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Yemen Says War With Rebels Not About Shi'ism

Yemeni President Ali Abdullah Saleh (right) with Iranian Foreign Minister Manuchehr Mottaki at the presidential palace in Sana'a in April 2008

Yemeni President Ali Abdullah Saleh (right) with Iranian Foreign Minister Manuchehr Mottaki at the presidential palace in Sana'a in April 2008

DUBAI (Reuters) -- The Yemeni government has said it has no conflict with minority Shi'ite Muslims, as its war with Shi'ite rebels in the north increasingly draws Sunni Muslim neighbor Saudi Arabia and Shi'ite power Iran.

"The state has no dispute with the Shi'ite confession which it respects like any other Islamic confession. The conflict with terrorist elements is not sectarian but stems from them being a rebel group outside the law...," a Foreign Ministry official said in a statement to Yemeni media.

The statement came a day after Iranian Foreign Minister Manuchehr Mottaki denied Tehran was supporting the rebels and said his country was seeking stability in the whole region but warned of "consequences" over the conflict.

"We strongly warn that financial and arms support of the radical groups and also a suppressive attitude towards the people would have improper consequences," Mottaki said, in an apparent reference to Saudi Arabia's puritanical form of mainstream Sunni Islam, called Wahhabism.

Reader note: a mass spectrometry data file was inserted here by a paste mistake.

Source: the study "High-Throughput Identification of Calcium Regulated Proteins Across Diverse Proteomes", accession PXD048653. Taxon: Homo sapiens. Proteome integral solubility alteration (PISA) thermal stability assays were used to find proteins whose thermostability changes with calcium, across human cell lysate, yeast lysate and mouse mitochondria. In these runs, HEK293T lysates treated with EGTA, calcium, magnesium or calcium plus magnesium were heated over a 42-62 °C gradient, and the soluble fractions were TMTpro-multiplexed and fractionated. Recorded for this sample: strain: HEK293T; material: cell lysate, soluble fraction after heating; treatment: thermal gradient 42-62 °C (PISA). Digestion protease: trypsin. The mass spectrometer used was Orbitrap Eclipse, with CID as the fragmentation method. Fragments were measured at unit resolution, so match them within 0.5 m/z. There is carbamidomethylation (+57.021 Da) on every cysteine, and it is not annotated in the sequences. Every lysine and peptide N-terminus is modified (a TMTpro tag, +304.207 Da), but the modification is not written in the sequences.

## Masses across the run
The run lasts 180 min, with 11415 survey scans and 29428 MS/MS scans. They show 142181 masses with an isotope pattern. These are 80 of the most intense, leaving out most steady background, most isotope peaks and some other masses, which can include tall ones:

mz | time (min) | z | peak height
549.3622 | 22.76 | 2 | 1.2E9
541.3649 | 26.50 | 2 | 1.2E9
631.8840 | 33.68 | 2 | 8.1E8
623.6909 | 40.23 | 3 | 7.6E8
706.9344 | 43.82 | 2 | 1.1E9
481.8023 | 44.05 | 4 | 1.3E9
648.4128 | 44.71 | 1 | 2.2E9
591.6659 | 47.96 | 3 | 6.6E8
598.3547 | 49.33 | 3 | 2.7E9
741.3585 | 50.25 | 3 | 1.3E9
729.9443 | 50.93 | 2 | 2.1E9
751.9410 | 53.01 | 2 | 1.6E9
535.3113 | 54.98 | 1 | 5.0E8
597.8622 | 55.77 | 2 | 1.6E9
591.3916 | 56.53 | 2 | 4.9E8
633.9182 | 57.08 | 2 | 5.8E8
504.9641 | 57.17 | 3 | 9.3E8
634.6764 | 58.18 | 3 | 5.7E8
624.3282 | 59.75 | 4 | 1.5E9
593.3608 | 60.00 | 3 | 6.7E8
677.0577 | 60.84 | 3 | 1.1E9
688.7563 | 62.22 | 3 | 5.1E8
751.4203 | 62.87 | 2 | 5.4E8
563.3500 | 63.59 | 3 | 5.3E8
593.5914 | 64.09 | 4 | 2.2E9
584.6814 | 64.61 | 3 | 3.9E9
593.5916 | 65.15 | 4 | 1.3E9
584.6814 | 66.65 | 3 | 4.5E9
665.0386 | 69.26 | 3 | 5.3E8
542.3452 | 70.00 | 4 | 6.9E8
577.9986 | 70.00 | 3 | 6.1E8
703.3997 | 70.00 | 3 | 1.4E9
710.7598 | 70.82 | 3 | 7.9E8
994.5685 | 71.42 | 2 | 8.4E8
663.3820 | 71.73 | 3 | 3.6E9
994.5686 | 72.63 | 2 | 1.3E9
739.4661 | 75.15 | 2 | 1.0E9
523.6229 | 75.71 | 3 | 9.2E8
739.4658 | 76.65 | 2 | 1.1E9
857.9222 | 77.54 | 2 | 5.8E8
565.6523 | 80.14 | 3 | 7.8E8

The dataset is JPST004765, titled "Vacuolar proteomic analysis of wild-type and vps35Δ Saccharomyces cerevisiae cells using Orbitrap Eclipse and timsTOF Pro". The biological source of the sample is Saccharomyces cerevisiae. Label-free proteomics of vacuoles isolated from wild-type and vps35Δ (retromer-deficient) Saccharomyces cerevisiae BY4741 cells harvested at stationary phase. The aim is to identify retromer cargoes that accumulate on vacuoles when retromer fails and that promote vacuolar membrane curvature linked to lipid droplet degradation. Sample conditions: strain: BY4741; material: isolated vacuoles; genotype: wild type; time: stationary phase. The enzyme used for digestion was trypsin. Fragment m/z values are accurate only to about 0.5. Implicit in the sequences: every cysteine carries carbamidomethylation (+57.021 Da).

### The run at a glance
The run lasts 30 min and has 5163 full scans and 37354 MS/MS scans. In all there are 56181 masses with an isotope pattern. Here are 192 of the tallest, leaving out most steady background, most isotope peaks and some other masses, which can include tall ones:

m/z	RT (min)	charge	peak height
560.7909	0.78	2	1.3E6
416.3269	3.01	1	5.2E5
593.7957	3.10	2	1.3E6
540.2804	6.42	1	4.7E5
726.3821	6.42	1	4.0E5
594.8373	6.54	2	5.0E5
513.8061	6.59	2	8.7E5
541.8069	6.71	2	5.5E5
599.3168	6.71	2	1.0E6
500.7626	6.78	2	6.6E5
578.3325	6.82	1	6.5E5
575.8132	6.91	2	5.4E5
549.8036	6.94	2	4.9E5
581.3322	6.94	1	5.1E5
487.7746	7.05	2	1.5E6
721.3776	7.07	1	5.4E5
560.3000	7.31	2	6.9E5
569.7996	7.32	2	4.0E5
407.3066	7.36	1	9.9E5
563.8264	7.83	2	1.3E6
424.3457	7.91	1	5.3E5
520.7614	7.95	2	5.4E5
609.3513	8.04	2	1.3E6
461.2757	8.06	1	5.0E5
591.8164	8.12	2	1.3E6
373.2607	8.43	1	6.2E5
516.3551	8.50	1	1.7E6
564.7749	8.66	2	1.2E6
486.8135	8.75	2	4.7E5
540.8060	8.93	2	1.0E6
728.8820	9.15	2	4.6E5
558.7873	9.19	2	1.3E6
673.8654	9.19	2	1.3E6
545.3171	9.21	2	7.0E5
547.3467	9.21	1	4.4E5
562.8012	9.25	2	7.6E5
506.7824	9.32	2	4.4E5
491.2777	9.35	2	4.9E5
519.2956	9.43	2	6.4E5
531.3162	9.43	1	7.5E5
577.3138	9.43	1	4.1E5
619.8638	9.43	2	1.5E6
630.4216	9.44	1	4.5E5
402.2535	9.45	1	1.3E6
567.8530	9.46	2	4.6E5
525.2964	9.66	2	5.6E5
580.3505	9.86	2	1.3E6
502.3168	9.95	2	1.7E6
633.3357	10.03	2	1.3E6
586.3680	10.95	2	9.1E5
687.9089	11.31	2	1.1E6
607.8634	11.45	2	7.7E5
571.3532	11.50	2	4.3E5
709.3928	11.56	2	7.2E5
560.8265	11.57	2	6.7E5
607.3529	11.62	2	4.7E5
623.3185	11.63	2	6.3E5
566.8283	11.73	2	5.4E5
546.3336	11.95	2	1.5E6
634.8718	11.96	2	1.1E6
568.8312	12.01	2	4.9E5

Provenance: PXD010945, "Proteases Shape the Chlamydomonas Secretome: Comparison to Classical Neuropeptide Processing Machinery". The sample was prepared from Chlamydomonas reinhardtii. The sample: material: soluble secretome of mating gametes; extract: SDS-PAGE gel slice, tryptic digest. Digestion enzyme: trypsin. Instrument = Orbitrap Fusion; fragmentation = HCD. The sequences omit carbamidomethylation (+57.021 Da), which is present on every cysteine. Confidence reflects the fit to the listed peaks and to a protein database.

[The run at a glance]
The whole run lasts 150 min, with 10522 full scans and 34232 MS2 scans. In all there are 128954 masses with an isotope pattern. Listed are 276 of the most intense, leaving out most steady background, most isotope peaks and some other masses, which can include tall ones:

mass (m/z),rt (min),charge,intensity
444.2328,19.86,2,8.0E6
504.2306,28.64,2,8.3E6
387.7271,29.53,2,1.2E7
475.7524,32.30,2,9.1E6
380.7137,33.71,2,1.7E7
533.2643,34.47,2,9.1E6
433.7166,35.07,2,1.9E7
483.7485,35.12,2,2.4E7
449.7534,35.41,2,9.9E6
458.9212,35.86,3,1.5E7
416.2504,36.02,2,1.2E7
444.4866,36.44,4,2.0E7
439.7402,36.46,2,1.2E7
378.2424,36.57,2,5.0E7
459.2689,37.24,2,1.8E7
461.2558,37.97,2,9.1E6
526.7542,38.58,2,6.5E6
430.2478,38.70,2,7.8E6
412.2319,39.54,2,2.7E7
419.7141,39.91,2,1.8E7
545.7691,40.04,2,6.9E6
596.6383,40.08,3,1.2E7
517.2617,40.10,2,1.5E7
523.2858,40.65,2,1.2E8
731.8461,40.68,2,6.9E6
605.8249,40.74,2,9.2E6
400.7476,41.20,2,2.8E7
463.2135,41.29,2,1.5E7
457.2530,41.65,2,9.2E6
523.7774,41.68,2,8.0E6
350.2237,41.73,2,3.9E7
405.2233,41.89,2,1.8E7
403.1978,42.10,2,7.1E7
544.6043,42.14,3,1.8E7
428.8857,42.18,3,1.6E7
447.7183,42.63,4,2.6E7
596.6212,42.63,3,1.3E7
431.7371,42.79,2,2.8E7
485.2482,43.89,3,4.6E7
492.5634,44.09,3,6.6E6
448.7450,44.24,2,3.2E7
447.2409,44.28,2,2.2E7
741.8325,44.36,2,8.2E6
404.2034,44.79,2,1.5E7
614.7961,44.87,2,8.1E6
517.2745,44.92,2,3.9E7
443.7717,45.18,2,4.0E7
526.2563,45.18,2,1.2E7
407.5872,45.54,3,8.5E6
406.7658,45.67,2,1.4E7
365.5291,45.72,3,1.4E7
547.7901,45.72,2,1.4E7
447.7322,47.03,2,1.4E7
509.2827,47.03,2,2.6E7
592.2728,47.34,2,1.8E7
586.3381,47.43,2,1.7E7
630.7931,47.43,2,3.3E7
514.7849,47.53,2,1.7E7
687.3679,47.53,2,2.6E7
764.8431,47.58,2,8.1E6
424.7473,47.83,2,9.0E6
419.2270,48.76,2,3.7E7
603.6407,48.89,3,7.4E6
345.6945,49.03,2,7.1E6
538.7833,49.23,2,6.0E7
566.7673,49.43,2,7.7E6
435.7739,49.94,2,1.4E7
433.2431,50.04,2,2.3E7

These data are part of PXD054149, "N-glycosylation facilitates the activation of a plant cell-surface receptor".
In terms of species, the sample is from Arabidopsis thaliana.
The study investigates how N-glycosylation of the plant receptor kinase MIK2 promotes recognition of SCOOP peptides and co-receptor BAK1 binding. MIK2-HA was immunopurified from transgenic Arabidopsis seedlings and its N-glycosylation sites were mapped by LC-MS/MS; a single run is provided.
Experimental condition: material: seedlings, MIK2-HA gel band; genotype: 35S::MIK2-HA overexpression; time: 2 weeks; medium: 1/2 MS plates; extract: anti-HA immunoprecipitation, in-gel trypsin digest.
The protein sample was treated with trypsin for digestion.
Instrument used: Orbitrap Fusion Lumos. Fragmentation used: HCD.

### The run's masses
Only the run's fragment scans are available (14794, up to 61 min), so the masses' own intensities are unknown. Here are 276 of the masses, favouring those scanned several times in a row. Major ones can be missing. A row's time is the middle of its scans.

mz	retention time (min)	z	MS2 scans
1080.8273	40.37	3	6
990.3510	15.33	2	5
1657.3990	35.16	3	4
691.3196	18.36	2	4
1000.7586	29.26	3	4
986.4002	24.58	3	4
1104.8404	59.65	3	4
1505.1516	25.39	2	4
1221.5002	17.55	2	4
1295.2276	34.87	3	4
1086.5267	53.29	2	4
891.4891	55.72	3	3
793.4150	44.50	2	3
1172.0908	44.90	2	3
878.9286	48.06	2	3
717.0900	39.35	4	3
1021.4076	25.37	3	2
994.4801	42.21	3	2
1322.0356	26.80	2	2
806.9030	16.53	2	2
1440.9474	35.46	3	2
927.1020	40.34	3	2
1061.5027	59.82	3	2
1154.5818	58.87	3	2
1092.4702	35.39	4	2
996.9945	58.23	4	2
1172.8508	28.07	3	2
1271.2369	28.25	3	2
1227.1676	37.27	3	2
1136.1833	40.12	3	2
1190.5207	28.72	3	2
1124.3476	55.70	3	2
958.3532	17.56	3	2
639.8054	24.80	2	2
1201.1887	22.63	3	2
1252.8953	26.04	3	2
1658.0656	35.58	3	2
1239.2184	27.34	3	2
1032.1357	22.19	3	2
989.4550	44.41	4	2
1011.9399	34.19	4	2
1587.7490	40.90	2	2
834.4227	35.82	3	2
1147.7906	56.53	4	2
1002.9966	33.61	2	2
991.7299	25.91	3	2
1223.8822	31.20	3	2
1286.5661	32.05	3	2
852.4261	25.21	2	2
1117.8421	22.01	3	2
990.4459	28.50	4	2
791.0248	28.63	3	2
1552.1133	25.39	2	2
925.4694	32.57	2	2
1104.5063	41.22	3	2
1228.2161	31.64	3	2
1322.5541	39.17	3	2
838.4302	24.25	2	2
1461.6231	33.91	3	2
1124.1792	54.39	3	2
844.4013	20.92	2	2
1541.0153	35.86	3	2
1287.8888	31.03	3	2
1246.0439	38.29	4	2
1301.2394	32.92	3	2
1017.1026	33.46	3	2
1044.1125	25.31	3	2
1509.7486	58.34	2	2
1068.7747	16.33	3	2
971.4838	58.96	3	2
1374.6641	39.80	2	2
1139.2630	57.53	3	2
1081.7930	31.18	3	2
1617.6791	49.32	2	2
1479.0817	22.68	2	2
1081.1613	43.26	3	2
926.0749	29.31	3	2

The rebels, who are known as Houthis after the clan of their leader, say they are fighting political, economic and religious marginalization in Yemen. They say President Ali Abdullah Saleh's close ties to Riyadh have led him to allow Wahhabism to have too much sway in the country.

The Zaidi Shi'ites are thought to make up at least one-third of Yemen's population of 23 million, though they are a minority within Shi'ite Islam whose beliefs differ from those in Iran.

Saleh, himself a Zaidi, has been careful not to attack the Houthis for their religious beliefs but accuses them of wanting to reestablish a Shi'ite state that existed for centuries in north Yemen until 1962.

The government has accused Iranian religious figures of funding the rebels, though stopped short of accusing the Tehran government, a traditional supporter of Shi'ite causes.

The rebels have accused Saudi Arabia of providing military support to Sanaa since fighting erupted in August, a charge Riyadh and Sanaa denied.

But last week Saudi Arabia launched an offensive against the rebels after they staged a cross-border raid during which they seized Saudi territory.

Mottaki reiterated Iran's offer to help.

"Iran is ready to actively cooperate with the Yemeni government and other countries of the region for stability and security of the region ... with respect to the sovereignty of the countries of the region," he said at a news conference on November 11.

"Whatever goes on in Yemen is a complete internal affair and we are hopeful it ends peacefully."